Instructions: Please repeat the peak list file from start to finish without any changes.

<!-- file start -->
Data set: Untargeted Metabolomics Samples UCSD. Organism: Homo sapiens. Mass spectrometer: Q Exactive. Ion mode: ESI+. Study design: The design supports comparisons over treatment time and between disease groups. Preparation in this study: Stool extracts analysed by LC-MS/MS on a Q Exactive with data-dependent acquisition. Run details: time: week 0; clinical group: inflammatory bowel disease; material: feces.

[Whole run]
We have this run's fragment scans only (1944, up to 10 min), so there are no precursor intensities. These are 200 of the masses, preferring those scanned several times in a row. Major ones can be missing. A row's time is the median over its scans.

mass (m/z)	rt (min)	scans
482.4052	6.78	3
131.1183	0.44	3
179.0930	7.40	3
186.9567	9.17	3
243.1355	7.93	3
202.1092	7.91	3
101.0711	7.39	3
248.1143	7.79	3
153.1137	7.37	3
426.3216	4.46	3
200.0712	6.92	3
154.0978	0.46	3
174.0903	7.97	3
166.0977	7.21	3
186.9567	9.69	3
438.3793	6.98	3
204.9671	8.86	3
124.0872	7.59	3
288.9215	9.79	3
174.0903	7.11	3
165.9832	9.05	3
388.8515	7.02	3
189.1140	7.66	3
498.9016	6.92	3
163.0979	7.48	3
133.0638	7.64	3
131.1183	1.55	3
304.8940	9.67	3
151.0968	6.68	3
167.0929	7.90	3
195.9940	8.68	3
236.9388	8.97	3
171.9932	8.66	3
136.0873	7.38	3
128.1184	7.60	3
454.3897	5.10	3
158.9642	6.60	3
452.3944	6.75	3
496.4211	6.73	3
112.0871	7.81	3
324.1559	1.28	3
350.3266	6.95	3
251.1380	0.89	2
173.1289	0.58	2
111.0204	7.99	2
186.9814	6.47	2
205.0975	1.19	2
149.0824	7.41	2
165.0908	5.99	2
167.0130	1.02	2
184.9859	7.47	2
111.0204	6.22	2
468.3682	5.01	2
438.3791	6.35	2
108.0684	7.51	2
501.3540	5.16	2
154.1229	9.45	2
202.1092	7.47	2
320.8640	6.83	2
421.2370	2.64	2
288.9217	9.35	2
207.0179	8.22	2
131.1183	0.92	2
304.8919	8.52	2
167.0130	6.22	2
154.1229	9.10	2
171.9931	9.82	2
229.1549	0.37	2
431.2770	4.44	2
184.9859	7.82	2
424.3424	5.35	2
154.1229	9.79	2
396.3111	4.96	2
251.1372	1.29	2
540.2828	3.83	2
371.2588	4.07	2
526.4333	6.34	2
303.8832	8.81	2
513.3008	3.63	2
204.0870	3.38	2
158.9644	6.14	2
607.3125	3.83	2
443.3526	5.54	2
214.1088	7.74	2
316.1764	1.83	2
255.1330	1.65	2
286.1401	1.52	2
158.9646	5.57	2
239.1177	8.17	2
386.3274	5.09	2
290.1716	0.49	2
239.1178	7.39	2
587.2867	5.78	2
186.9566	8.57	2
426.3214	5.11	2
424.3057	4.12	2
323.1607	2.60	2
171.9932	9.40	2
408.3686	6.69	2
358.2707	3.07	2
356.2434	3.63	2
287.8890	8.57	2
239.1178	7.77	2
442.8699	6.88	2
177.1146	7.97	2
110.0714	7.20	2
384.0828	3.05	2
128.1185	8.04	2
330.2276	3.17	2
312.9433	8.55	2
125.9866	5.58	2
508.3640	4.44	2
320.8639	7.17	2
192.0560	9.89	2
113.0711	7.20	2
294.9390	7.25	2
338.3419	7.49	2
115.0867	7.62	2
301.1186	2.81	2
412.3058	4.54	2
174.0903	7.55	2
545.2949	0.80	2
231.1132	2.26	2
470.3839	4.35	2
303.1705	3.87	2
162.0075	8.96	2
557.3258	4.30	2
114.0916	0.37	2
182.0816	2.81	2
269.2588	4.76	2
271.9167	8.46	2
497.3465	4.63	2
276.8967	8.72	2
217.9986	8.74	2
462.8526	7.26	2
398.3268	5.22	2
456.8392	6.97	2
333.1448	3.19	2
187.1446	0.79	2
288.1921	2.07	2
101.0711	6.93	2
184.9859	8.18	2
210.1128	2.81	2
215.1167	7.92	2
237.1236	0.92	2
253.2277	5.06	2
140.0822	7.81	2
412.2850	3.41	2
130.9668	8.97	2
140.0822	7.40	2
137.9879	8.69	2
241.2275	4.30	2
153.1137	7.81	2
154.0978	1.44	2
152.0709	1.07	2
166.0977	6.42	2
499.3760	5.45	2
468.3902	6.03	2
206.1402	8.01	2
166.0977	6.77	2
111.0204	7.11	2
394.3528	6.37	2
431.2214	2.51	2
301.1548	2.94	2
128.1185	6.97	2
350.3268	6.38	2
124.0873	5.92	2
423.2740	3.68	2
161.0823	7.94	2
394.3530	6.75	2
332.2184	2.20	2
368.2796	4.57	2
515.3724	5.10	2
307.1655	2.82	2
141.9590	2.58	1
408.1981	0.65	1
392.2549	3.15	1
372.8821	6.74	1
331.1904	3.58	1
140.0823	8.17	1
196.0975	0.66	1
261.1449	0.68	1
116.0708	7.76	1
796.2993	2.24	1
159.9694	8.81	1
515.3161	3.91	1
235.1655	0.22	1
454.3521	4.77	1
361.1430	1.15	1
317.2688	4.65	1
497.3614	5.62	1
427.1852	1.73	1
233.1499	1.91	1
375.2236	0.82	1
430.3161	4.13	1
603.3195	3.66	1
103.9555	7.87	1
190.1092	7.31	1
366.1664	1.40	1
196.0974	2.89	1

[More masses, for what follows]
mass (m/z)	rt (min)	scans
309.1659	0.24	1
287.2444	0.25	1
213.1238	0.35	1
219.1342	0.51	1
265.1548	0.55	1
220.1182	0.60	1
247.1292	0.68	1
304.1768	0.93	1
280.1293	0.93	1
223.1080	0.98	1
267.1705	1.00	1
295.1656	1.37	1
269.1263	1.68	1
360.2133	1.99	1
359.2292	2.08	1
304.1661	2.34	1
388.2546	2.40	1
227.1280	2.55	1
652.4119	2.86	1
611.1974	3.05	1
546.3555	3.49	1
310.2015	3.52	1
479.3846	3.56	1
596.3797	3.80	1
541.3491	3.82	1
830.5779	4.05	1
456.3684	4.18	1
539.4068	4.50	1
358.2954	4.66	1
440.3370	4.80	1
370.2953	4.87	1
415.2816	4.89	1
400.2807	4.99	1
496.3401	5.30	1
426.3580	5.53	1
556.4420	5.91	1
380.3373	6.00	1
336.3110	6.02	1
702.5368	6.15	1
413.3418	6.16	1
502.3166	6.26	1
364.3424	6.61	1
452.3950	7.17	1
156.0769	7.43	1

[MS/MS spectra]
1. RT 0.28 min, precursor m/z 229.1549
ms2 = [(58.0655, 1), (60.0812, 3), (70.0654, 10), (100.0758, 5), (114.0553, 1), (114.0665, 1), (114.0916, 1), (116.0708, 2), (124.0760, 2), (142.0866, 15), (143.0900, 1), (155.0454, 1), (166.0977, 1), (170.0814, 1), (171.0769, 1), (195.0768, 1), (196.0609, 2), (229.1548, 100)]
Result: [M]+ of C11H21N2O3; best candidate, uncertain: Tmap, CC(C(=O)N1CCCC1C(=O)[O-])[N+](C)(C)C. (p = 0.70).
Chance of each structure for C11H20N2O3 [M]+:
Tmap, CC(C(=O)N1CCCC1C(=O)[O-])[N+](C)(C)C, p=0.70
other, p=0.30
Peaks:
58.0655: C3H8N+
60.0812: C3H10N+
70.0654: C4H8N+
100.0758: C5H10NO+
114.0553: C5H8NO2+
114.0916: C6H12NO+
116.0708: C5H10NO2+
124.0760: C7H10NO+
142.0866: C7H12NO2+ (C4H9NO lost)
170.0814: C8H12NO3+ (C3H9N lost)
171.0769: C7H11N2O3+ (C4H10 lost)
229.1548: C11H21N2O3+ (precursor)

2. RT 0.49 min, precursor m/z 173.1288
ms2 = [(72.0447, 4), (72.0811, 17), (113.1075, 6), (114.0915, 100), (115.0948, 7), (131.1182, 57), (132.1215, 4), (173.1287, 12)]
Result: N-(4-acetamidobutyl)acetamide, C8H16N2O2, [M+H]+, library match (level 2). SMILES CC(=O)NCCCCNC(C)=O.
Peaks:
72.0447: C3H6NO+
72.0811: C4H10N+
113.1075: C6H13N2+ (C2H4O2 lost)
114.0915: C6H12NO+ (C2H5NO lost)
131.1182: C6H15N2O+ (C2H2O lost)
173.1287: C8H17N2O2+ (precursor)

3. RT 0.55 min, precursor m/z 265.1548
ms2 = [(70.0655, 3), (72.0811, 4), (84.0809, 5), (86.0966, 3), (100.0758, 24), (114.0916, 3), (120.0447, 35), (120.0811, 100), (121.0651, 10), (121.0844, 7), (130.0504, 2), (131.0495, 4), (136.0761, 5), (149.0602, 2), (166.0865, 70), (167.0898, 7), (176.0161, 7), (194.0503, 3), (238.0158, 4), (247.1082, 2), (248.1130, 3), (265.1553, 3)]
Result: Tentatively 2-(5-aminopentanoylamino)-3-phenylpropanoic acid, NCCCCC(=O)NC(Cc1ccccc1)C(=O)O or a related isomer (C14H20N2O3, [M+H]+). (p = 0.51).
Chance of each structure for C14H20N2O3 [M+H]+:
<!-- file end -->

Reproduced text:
Data set: Untargeted Metabolomics Samples UCSD. Organism: Homo sapiens. Mass spectrometer: Q Exactive. Ion mode: ESI+. Study design: The design supports comparisons over treatment time and between disease groups. Preparation in this study: Stool extracts analysed by LC-MS/MS on a Q Exactive with data-dependent acquisition. Run details: time: week 0; clinical group: inflammatory bowel disease; material: feces.

[Whole run]
We have this run's fragment scans only (1944, up to 10 min), so there are no precursor intensities. These are 200 of the masses, preferring those scanned several times in a row. Major ones can be missing. A row's time is the median over its scans.

mass (m/z)	rt (min)	scans
482.4052	6.78	3
131.1183	0.44	3
179.0930	7.40	3
186.9567	9.17	3
243.1355	7.93	3
202.1092	7.91	3
101.0711	7.39	3
248.1143	7.79	3
153.1137	7.37	3
426.3216	4.46	3
200.0712	6.92	3
154.0978	0.46	3
174.0903	7.97	3
166.0977	7.21	3
186.9567	9.69	3
438.3793	6.98	3
204.9671	8.86	3
124.0872	7.59	3
288.9215	9.79	3
174.0903	7.11	3
165.9832	9.05	3
388.8515	7.02	3
189.1140	7.66	3
498.9016	6.92	3
163.0979	7.48	3
133.0638	7.64	3
131.1183	1.55	3
304.8940	9.67	3
151.0968	6.68	3
167.0929	7.90	3
195.9940	8.68	3
236.9388	8.97	3
171.9932	8.66	3
136.0873	7.38	3
128.1184	7.60	3
454.3897	5.10	3
158.9642	6.60	3
452.3944	6.75	3
496.4211	6.73	3
112.0871	7.81	3
324.1559	1.28	3
350.3266	6.95	3
251.1380	0.89	2
173.1289	0.58	2
111.0204	7.99	2
186.9814	6.47	2
205.0975	1.19	2
149.0824	7.41	2
165.0908	5.99	2
167.0130	1.02	2
184.9859	7.47	2
111.0204	6.22	2
468.3682	5.01	2
438.3791	6.35	2
108.0684	7.51	2
501.3540	5.16	2
154.1229	9.45	2
202.1092	7.47	2
320.8640	6.83	2
421.2370	2.64	2
288.9217	9.35	2
207.0179	8.22	2
131.1183	0.92	2
304.8919	8.52	2
167.0130	6.22	2
154.1229	9.10	2
171.9931	9.82	2
229.1549	0.37	2
431.2770	4.44	2
184.9859	7.82	2
424.3424	5.35	2
154.1229	9.79	2
396.3111	4.96	2
251.1372	1.29	2
540.2828	3.83	2
371.2588	4.07	2
526.4333	6.34	2
303.8832	8.81	2
513.3008	3.63	2
204.0870	3.38	2
158.9644	6.14	2
607.3125	3.83	2
443.3526	5.54	2
214.1088	7.74	2
316.1764	1.83	2
255.1330	1.65	2
286.1401	1.52	2
158.9646	5.57	2
239.1177	8.17	2
386.3274	5.09	2
290.1716	0.49	2
239.1178	7.39	2
587.2867	5.78	2
186.9566	8.57	2
426.3214	5.11	2
424.3057	4.12	2
323.1607	2.60	2
171.9932	9.40	2
408.3686	6.69	2
358.2707	3.07	2
356.2434	3.63	2
287.8890	8.57	2
239.1178	7.77	2
442.8699	6.88	2
177.1146	7.97	2
110.0714	7.20	2
384.0828	3.05	2
128.1185	8.04	2
330.2276	3.17	2
312.9433	8.55	2
125.9866	5.58	2
508.3640	4.44	2
320.8639	7.17	2
192.0560	9.89	2
113.0711	7.20	2
294.9390	7.25	2
338.3419	7.49	2
115.0867	7.62	2
301.1186	2.81	2
412.3058	4.54	2
174.0903	7.55	2
545.2949	0.80	2
231.1132	2.26	2
470.3839	4.35	2
303.1705	3.87	2
162.0075	8.96	2
557.3258	4.30	2
114.0916	0.37	2
182.0816	2.81	2
269.2588	4.76	2
271.9167	8.46	2
497.3465	4.63	2
276.8967	8.72	2
217.9986	8.74	2
462.8526	7.26	2
398.3268	5.22	2
456.8392	6.97	2
333.1448	3.19	2
187.1446	0.79	2
288.1921	2.07	2
101.0711	6.93	2
184.9859	8.18	2
210.1128	2.81	2
215.1167	7.92	2
237.1236	0.92	2
253.2277	5.06	2
140.0822	7.81	2
412.2850	3.41	2
130.9668	8.97	2
140.0822	7.40	2
137.9879	8.69	2
241.2275	4.30	2
153.1137	7.81	2
154.0978	1.44	2
152.0709	1.07	2
166.0977	6.42	2
499.3760	5.45	2
468.3902	6.03	2
206.1402	8.01	2
166.0977	6.77	2
111.0204	7.11	2
394.3528	6.37	2
431.2214	2.51	2
301.1548	2.94	2
128.1185	6.97	2
350.3268	6.38	2
124.0873	5.92	2
423.2740	3.68	2
161.0823	7.94	2
394.3530	6.75	2
332.2184	2.20	2
368.2796	4.57	2
515.3724	5.10	2
307.1655	2.82	2
141.9590	2.58	1
408.1981	0.65	1
392.2549	3.15	1
372.8821	6.74	1
331.1904	3.58	1
140.0823	8.17	1
196.0975	0.66	1
261.1449	0.68	1
116.0708	7.76	1
796.2993	2.24	1
159.9694	8.81	1
515.3161	3.91	1
235.1655	0.22	1
454.3521	4.77	1
361.1430	1.15	1
317.2688	4.65	1
497.3614	5.62	1
427.1852	1.73	1
233.1499	1.91	1
375.2236	0.82	1
430.3161	4.13	1
603.3195	3.66	1
103.9555	7.87	1
190.1092	7.31	1
366.1664	1.40	1
196.0974	2.89	1

[More masses, for what follows]
mass (m/z)	rt (min)	scans
309.1659	0.24	1
287.2444	0.25	1
213.1238	0.35	1
219.1342	0.51	1
265.1548	0.55	1
220.1182	0.60	1
247.1292	0.68	1
304.1768	0.93	1
280.1293	0.93	1
223.1080	0.98	1
267.1705	1.00	1
295.1656	1.37	1
269.1263	1.68	1
360.2133	1.99	1
359.2292	2.08	1
304.1661	2.34	1
388.2546	2.40	1
227.1280	2.55	1
652.4119	2.86	1
611.1974	3.05	1
546.3555	3.49	1
310.2015	3.52	1
479.3846	3.56	1
596.3797	3.80	1
541.3491	3.82	1
830.5779	4.05	1
456.3684	4.18	1
539.4068	4.50	1
358.2954	4.66	1
440.3370	4.80	1
370.2953	4.87	1
415.2816	4.89	1
400.2807	4.99	1
496.3401	5.30	1
426.3580	5.53	1
556.4420	5.91	1
380.3373	6.00	1
336.3110	6.02	1
702.5368	6.15	1
413.3418	6.16	1
502.3166	6.26	1
364.3424	6.61	1
452.3950	7.17	1
156.0769	7.43	1

[MS/MS spectra]
1. RT 0.28 min, precursor m/z 229.1549
ms2 = [(58.0655, 1), (60.0812, 3), (70.0654, 10), (100.0758, 5), (114.0553, 1), (114.0665, 1), (114.0916, 1), (116.0708, 2), (124.0760, 2), (142.0866, 15), (143.0900, 1), (155.0454, 1), (166.0977, 1), (170.0814, 1), (171.0769, 1), (195.0768, 1), (196.0609, 2), (229.1548, 100)]
Result: [M]+ of C11H21N2O3; best candidate, uncertain: Tmap, CC(C(=O)N1CCCC1C(=O)[O-])[N+](C)(C)C. (p = 0.70).
Chance of each structure for C11H20N2O3 [M]+:
Tmap, CC(C(=O)N1CCCC1C(=O)[O-])[N+](C)(C)C, p=0.70
other, p=0.30
Peaks:
58.0655: C3H8N+
60.0812: C3H10N+
70.0654: C4H8N+
100.0758: C5H10NO+
114.0553: C5H8NO2+
114.0916: C6H12NO+
116.0708: C5H10NO2+
124.0760: C7H10NO+
142.0866: C7H12NO2+ (C4H9NO lost)
170.0814: C8H12NO3+ (C3H9N lost)
171.0769: C7H11N2O3+ (C4H10 lost)
229.1548: C11H21N2O3+ (precursor)

2. RT 0.49 min, precursor m/z 173.1288
ms2 = [(72.0447, 4), (72.0811, 17), (113.1075, 6), (114.0915, 100), (115.0948, 7), (131.1182, 57), (132.1215, 4), (173.1287, 12)]
Result: N-(4-acetamidobutyl)acetamide, C8H16N2O2, [M+H]+, library match (level 2). SMILES CC(=O)NCCCCNC(C)=O.
Peaks:
72.0447: C3H6NO+
72.0811: C4H10N+
113.1075: C6H13N2+ (C2H4O2 lost)
114.0915: C6H12NO+ (C2H5NO lost)
131.1182: C6H15N2O+ (C2H2O lost)
173.1287: C8H17N2O2+ (precursor)

3. RT 0.55 min, precursor m/z 265.1548
ms2 = [(70.0655, 3), (72.0811, 4), (84.0809, 5), (86.0966, 3), (100.0758, 24), (114.0916, 3), (120.0447, 35), (120.0811, 100), (121.0651, 10), (121.0844, 7), (130.0504, 2), (131.0495, 4), (136.0761, 5), (149.0602, 2), (166.0865, 70), (167.0898, 7), (176.0161, 7), (194.0503, 3), (238.0158, 4), (247.1082, 2), (248.1130, 3), (265.1553, 3)]
Result: Tentatively 2-(5-aminopentanoylamino)-3-phenylpropanoic acid, NCCCCC(=O)NC(Cc1ccccc1)C(=O)O or a related isomer (C14H20N2O3, [M+H]+). (p = 0.51).
Chance of each structure for C14H20N2O3 [M+H]+: